How many times can you tell the same story before it becomes tiresome? The answer is three, if the Bourne series is anything to go by, or four, if you include its spin off movie. Title star Matt Damon held off for nine years because Paul Greengrass held off, maybe they were onto something. Now both return with Matt Damon citing public demand to put the first dent in an otherwise solid film series. It wasn’t broken, but something tried to fix it I suppose.
Bourne is doing the Rambo thing, dealing with psychological trauma by getting himself beaten up in illegal street fights, although we don’t see where the money goes. Rambo donated it to the needy – can you match that, Bourne? No time for stuff like that in this movie, because old associate Nicky Parsons (Julia Stiles) has gone and hacked the CIA and found some information that Bourne might find interesting. Some underwritten plot material about his father, which he cannot remember in full, therefore has to conduct clandestine meetings and evade assassins. CIA up and coming hot shot Heather Lee (Alicia Vikander) wants to impress Director Robert Dewey (Tommy Lee Jones) by snaring both Bourne and Parsons with a particularly bold ‘Brackbriar’ weapon, Vincent Cassel, hunting both down.
By the end of the third movie, we had a satisfactory conclusion. Of course the trilogy was good so the appetite for another is there and there are ways to break out of a closed story, just pay a good writer to fix the problem. But Matt Damon and Paul Greengrass apparently just assumed that doing the same thing again would be enough. Bourne counter-ghosting his pursuers, in southern Europe, fighting them in Berlin, killing them in London and then heading to America where the suits in the control room start sweating (Tommy Lee Jones is the big corrupt nasty this time) as Bourne draws ever closer. This worked in the old movies, it was new, driven and exciting. Here, the motives behind Bourne coming out hiding are unconvincing and the methods have been seen before. This is a cynical rehash. There’s a distinct lack of purpose.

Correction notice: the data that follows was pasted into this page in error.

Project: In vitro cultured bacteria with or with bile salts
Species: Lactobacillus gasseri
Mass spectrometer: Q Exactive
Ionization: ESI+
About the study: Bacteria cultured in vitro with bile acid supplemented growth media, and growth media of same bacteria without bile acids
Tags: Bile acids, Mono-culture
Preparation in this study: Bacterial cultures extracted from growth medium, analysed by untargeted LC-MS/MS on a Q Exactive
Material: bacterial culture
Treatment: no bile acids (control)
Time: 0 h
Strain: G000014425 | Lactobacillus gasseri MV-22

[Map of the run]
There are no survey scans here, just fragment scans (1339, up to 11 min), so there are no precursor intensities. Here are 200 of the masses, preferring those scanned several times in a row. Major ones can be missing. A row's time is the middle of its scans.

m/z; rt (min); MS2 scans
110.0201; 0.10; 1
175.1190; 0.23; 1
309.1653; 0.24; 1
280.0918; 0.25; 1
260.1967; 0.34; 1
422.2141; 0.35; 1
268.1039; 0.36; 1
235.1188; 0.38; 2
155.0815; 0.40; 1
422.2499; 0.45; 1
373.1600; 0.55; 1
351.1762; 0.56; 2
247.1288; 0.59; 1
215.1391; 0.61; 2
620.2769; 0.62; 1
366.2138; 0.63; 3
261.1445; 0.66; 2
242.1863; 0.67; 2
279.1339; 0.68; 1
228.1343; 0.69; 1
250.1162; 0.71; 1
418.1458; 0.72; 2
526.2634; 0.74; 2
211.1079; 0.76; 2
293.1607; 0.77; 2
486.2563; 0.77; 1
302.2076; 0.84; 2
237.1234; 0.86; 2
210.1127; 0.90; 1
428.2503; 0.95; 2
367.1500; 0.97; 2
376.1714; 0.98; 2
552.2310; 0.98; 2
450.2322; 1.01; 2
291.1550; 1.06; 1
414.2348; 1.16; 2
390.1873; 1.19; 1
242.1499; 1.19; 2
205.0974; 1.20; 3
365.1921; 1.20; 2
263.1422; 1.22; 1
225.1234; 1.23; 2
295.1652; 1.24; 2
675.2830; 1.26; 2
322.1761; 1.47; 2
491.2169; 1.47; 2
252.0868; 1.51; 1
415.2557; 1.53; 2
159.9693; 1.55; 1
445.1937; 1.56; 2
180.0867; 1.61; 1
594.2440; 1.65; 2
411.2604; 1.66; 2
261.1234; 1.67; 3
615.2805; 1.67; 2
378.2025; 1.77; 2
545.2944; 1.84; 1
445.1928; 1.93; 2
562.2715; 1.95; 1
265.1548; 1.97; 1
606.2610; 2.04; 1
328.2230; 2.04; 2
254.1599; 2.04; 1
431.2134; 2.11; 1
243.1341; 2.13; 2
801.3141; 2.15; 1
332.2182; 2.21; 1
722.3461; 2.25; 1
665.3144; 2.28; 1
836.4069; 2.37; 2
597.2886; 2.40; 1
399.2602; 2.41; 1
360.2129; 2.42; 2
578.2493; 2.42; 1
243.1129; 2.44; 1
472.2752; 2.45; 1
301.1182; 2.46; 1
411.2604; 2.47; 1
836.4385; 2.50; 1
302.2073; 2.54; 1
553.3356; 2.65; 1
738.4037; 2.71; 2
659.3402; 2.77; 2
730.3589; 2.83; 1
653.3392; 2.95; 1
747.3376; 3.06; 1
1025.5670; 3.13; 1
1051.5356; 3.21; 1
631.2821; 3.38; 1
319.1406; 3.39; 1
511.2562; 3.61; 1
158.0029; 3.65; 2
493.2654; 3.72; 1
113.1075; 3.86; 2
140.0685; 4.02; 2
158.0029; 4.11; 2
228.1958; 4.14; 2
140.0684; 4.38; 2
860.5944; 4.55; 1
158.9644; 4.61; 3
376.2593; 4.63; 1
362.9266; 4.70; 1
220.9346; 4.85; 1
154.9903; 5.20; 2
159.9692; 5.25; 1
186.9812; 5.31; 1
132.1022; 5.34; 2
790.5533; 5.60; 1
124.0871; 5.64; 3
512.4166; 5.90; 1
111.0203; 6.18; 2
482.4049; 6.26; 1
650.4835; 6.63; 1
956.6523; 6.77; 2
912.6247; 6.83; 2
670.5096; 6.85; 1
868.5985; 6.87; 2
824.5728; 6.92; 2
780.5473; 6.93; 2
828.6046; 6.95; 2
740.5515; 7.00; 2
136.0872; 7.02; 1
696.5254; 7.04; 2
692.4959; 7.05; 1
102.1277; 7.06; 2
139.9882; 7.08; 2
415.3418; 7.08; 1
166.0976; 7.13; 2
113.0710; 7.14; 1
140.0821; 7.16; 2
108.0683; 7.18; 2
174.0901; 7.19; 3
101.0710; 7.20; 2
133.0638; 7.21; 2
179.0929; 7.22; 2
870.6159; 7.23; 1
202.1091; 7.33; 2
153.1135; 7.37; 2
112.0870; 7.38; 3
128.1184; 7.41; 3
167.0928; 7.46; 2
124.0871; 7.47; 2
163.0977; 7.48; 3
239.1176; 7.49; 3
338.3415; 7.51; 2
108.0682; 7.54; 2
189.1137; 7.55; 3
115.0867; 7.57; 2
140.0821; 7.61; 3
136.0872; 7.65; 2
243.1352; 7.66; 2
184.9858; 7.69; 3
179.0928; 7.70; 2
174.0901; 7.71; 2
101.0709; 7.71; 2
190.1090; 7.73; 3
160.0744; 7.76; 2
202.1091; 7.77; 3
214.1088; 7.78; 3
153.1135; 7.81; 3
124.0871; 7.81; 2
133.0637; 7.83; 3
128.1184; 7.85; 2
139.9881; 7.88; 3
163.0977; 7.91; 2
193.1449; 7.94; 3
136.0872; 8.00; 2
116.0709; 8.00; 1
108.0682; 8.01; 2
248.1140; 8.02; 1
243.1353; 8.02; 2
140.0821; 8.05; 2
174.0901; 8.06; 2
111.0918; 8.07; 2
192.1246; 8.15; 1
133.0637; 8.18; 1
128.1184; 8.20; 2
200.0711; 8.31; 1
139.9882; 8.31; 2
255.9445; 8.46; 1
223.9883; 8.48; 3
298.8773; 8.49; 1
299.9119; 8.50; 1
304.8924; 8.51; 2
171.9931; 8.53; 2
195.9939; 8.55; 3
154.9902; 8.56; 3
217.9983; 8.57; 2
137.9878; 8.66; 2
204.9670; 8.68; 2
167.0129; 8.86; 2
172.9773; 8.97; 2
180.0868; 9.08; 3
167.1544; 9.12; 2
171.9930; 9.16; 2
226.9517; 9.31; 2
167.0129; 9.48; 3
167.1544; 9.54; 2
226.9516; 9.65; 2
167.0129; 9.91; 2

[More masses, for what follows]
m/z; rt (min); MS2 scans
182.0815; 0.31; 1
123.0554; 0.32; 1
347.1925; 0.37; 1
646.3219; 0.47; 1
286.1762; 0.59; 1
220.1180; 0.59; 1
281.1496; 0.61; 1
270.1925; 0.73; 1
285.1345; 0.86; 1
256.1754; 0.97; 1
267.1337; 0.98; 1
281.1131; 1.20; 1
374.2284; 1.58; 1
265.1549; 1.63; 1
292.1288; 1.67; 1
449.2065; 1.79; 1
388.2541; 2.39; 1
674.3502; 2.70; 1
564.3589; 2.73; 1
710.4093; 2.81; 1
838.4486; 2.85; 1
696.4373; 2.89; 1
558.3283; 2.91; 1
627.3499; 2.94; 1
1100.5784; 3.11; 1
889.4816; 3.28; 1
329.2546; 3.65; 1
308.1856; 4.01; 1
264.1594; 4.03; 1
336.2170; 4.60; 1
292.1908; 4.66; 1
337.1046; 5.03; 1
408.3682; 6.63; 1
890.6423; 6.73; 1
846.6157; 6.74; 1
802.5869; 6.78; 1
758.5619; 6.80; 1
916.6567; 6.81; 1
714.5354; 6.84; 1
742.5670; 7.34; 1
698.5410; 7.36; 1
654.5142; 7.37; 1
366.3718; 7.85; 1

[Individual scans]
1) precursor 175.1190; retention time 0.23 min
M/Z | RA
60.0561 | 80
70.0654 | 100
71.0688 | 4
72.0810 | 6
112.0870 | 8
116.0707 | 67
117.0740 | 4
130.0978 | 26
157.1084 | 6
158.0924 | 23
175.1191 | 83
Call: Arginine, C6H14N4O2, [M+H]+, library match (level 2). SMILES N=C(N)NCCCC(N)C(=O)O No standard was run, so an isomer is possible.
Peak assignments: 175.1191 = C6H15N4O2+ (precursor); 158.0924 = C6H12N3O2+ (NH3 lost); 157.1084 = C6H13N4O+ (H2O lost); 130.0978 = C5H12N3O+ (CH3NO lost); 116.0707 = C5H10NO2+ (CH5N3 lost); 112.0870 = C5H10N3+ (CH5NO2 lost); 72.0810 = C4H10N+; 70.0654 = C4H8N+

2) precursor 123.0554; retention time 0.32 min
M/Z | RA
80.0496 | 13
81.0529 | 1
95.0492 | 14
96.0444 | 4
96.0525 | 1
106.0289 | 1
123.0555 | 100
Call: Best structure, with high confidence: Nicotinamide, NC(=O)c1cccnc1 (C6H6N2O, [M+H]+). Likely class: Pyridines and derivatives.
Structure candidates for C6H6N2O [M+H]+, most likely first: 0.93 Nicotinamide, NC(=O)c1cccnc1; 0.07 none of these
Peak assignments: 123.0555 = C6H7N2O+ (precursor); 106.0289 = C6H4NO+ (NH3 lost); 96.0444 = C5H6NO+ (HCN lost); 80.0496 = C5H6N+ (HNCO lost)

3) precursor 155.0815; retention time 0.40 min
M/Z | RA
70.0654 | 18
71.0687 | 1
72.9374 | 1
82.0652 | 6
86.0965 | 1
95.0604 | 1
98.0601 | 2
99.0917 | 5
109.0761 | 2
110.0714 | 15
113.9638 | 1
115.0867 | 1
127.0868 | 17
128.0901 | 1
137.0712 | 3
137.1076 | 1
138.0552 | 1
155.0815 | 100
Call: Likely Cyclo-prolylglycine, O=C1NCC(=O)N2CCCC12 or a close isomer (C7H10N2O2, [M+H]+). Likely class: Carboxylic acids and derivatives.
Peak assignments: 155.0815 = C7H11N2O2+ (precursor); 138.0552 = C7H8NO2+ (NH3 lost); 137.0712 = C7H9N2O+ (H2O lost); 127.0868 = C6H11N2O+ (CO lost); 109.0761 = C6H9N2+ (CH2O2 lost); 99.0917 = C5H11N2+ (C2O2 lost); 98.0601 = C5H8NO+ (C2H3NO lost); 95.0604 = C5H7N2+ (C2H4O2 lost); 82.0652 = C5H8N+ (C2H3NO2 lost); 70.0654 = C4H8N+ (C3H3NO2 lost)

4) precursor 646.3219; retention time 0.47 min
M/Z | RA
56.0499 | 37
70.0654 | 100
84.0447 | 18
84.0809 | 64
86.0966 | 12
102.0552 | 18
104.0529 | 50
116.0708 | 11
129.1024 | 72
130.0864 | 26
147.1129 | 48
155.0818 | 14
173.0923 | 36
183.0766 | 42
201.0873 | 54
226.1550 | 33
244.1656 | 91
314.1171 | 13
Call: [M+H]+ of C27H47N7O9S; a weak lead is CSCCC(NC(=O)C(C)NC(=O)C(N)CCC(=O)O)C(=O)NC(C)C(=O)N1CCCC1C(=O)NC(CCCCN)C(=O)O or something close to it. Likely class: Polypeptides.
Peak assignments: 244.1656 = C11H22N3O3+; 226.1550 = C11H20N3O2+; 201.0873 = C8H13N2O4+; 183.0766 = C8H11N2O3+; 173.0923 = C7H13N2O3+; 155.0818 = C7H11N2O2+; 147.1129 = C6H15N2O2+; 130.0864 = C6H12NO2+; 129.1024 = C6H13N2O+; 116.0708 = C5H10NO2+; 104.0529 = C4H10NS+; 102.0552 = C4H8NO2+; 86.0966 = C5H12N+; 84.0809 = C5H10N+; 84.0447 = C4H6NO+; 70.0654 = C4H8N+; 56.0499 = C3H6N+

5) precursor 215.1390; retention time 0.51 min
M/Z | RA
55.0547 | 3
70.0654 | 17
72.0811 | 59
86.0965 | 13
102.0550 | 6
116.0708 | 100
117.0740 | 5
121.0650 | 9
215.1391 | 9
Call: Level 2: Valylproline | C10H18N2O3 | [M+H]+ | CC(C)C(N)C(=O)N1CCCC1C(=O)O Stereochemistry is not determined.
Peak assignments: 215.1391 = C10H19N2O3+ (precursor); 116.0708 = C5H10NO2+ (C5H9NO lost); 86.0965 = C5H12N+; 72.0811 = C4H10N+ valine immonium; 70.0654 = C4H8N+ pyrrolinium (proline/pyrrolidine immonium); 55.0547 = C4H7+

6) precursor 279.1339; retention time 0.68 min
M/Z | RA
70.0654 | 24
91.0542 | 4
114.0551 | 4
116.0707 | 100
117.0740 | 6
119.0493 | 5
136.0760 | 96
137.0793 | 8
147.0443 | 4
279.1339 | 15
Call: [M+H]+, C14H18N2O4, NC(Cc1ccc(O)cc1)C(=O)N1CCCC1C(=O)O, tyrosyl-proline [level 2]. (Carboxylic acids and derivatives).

On the upside, it’s snappy and well paced and it once again takes aim at big government, big business and big brother. One trick that will not grow old is Bourne beating up and killing people we simply do not trust and this yet again proves superior to Bond’s outlandish yet overwrought nonsense. You can’t empathise with super villains in a spy movie much, but Tommy Lee Jones trying to shit on our freedoms as a bad guy is a decent sell. And the action? To me the shaking camera problem has improved but not much, it’s less of a shaking problem and more of an editing problem. You have all this fine practical stunt work, with cars smashing into SWAT trucks and such, only for some asshole and the director to make bizarre cuts and edits. They damn near ruin it with their ‘can’t see shit’ ‘methods’.
In the end, what did we really learn about Bourne in this movie? Practically nothing, except he may be slipping a little, it’s an average outing if you don’t mind repetition. The Bourne Legacy is a better movie for me, easily. Oh, and too much Vikander and not enough Cassel, they totally wasted him.